Councilmember Restler grants $500,000 to restore streetlamps in Brooklyn Heights
Bishop’s Crook-style streetlamps to replace non-historical poles in Brooklyn Heights
Councilmember Lincoln Restler announced a $500,000 contribution to restore the historic streetlamps of Brooklyn Heights. The investment builds upon previously allocated funds initiated by former District 33 Councilmembers Stephen Levin and David Yassky, along with U.S. Rep. Nydia Velazquez.
Preserving the streetlamps of Brooklyn Heights maintains the neighborhood’s old New York character, the notability of which extends back to 1965, when Brooklyn Heights was designated as the first historic district in the City of New York.
“The Brooklyn Heights Association works hard to maintain the character and integrity of our community,” said Council Member Lincoln Restler. “Some of the most notable New Yorkers have lived and worked in Brooklyn Heights like Henry Ward Beecher, W.E.B. DuBois, Truman Capote and Emily Warren Roebling. I’m thrilled that we can allocate this money to help contribute to the wonderful history of our neighborhood.”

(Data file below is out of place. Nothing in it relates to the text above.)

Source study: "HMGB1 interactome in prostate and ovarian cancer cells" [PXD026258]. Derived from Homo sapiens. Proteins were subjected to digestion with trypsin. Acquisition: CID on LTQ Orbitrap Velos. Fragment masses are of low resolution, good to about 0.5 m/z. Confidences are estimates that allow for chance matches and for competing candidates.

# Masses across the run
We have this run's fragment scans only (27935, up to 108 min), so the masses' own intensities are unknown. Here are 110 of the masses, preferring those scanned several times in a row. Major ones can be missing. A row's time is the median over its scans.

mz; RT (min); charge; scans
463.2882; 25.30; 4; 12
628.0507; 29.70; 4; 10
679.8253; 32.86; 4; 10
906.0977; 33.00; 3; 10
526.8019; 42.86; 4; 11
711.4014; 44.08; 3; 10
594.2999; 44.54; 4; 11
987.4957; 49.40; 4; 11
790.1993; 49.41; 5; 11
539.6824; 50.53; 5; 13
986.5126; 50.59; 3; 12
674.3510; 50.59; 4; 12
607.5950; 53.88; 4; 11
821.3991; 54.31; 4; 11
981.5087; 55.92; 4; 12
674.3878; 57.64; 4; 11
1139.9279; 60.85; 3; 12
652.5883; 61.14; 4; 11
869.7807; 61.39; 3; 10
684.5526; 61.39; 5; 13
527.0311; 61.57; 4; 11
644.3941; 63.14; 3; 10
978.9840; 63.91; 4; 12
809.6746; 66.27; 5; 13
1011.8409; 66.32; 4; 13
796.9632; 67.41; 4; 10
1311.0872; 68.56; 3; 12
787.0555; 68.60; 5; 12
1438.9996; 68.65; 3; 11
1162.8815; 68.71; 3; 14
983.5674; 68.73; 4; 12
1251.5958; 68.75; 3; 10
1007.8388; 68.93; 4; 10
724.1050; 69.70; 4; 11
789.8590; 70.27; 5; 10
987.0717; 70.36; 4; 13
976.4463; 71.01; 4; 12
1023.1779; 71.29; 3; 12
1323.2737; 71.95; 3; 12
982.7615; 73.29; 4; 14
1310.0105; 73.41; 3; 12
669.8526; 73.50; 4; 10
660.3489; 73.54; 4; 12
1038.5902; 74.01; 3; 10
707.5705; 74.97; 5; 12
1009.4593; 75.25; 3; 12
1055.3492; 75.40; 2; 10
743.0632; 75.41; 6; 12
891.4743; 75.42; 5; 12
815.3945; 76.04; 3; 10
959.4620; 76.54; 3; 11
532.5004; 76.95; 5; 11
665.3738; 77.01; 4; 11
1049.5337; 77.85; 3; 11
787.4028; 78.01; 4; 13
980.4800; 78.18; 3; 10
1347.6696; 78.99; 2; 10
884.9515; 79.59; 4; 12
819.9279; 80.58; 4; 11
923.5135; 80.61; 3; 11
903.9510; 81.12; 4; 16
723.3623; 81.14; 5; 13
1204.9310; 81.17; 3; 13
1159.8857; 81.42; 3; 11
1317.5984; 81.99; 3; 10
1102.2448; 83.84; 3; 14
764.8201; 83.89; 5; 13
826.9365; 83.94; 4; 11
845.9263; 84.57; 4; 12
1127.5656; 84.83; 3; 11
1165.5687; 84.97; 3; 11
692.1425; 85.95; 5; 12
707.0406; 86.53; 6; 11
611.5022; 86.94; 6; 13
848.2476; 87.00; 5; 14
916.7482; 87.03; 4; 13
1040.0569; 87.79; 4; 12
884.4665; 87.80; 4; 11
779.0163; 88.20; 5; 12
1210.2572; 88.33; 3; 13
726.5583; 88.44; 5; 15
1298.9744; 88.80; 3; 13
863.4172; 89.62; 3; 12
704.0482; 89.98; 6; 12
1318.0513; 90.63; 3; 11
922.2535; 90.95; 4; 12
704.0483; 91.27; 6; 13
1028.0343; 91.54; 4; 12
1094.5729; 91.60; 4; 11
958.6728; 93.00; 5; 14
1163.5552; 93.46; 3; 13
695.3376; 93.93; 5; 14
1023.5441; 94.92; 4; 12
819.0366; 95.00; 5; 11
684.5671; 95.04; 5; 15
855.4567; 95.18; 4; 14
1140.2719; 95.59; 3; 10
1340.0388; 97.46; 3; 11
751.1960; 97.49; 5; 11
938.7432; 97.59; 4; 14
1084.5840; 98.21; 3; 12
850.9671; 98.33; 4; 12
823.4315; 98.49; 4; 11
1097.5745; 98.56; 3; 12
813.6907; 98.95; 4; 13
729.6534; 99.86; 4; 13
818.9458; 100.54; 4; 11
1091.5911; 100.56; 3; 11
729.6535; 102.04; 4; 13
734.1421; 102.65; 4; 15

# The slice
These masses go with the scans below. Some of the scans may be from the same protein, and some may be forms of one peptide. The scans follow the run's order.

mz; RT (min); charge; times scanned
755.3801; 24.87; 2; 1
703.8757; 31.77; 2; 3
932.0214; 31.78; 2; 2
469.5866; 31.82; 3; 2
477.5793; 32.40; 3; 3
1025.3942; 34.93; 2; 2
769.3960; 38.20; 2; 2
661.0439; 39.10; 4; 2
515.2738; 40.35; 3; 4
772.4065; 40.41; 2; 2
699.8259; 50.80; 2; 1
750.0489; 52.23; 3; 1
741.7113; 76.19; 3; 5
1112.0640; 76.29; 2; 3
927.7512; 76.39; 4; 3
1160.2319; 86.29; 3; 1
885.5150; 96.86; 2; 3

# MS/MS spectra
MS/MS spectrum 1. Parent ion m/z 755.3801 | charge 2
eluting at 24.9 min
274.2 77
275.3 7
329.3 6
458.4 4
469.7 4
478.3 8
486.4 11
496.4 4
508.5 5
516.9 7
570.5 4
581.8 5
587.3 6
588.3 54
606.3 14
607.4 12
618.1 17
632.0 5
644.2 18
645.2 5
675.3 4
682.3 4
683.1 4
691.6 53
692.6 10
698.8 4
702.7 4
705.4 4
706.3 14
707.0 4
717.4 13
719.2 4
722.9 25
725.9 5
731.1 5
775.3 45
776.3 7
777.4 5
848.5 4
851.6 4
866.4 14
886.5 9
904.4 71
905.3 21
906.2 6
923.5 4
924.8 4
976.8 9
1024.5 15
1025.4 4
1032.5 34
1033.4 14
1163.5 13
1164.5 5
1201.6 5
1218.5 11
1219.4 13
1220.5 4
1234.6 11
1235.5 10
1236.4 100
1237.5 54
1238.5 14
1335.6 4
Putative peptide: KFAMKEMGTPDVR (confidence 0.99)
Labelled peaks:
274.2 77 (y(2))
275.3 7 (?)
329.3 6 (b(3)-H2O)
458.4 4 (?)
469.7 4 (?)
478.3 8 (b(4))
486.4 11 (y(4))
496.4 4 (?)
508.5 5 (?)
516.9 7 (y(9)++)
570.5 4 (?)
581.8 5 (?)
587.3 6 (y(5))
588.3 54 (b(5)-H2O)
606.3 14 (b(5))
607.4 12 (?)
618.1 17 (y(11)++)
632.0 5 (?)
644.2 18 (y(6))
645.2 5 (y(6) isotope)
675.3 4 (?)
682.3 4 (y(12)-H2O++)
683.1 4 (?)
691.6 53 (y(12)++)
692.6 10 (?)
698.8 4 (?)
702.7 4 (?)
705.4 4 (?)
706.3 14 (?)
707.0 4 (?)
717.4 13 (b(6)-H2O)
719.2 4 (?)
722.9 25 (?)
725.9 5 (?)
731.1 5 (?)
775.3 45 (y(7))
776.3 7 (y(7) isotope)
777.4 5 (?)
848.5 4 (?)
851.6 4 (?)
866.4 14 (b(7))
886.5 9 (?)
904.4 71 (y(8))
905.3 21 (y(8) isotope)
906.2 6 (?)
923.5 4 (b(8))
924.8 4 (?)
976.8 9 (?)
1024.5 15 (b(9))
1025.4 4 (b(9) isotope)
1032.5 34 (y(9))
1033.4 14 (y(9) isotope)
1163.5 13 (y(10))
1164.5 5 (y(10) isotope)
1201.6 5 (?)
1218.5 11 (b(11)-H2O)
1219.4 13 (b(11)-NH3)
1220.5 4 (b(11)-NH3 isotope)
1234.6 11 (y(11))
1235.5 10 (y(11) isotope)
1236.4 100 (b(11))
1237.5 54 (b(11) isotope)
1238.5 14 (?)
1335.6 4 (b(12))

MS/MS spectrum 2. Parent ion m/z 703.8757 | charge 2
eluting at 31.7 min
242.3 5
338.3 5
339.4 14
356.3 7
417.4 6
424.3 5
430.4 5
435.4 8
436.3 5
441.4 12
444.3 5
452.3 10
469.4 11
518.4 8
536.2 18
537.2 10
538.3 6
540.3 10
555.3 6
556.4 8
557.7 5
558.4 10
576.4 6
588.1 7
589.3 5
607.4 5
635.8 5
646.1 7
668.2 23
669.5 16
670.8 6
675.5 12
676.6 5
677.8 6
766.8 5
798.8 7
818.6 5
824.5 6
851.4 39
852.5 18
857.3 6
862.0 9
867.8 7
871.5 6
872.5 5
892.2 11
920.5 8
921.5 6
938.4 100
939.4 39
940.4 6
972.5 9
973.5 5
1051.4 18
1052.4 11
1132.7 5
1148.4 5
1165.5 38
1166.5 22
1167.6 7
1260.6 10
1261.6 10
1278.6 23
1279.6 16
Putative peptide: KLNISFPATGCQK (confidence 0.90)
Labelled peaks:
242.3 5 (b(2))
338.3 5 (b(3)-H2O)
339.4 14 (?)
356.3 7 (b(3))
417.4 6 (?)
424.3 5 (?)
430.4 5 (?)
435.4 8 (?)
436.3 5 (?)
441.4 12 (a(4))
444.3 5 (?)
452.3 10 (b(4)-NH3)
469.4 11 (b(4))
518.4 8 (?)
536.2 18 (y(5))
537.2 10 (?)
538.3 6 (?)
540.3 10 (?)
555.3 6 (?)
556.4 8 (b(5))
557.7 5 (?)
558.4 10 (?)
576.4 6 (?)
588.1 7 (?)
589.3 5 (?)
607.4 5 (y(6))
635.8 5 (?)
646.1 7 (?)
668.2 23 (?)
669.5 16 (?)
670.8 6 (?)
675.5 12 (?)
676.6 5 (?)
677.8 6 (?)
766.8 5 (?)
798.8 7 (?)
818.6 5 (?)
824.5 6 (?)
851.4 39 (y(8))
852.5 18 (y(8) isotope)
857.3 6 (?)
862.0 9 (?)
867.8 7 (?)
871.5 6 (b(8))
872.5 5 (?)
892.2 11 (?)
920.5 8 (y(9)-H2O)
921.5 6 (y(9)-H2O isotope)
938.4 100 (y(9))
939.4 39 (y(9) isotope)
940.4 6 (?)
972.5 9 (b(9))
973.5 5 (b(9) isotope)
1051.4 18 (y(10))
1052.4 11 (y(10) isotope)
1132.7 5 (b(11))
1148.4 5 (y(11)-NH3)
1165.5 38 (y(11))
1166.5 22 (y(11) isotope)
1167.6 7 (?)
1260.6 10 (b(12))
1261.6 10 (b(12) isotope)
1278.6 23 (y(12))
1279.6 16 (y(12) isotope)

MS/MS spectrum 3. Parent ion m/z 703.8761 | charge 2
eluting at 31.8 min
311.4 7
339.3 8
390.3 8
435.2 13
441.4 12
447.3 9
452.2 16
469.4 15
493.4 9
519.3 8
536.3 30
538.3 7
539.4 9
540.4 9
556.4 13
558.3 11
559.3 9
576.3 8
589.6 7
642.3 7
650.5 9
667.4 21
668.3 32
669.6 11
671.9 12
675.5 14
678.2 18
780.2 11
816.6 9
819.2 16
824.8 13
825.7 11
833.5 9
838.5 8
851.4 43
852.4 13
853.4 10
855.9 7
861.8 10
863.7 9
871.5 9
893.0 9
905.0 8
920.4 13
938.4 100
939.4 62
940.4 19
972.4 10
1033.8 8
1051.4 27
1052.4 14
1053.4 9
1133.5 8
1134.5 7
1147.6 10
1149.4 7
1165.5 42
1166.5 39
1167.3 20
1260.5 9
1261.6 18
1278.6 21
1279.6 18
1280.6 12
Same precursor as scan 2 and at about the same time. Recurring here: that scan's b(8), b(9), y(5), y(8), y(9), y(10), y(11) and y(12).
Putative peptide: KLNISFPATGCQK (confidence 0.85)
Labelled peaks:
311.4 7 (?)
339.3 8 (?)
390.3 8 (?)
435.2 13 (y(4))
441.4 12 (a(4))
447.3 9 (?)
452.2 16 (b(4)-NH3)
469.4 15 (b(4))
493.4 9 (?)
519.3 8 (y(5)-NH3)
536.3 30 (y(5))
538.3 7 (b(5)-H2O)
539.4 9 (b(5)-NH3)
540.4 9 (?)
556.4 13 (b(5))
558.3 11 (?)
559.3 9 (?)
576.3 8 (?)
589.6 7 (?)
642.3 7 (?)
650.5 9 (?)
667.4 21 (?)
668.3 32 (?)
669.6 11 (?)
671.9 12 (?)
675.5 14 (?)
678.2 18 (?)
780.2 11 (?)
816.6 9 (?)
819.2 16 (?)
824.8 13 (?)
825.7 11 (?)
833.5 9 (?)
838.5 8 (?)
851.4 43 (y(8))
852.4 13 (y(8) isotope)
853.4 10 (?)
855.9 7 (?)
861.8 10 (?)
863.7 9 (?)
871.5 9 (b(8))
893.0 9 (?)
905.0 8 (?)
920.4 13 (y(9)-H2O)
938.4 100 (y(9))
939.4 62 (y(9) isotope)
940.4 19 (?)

The Bishop’s Crook Pole was the first of many aesthetically designed streetlamps across the city, originating in the early 20th century. The installation of the Bishop’s Crook lamp style began as early as 1900 in narrower streets, according to the Department of Transit. Bracket versions of the Bishop’s Crook streetlamp were also installed on ground-level facades and walls, and modern revival of the style debuted in 1980 at the Helmsey Palace Hotel at Madison and 59th Street. The Bishop’s Crook lamps will replace the existing non-historical streetlamps in Brooklyn Heights in celebration of the tradition.
“We are grateful to Councilmember Restler for this allocation of funding and his recognition of the importance of preserving the architectural and cultural history of Brooklyn Heights, a mission to which the BHA has been dedicated for many decades,” said Brooklyn Heights Association Executive Director Lara Birnback.
“Visitors and neighborhood residents alike delight in experiencing the strong sense of place and connection to our shared past that the experience of walking the streets of Brooklyn Heights provides. Restoring the cast iron street lighting that was in place at the time of the passage of the New York City landmarks law and its designation as the city’s first historic district in 1965 is also a wonderful way of honoring the efforts of our city’s most determined preservationists, many of whom made (and still make) their homes in Brooklyn Heights.”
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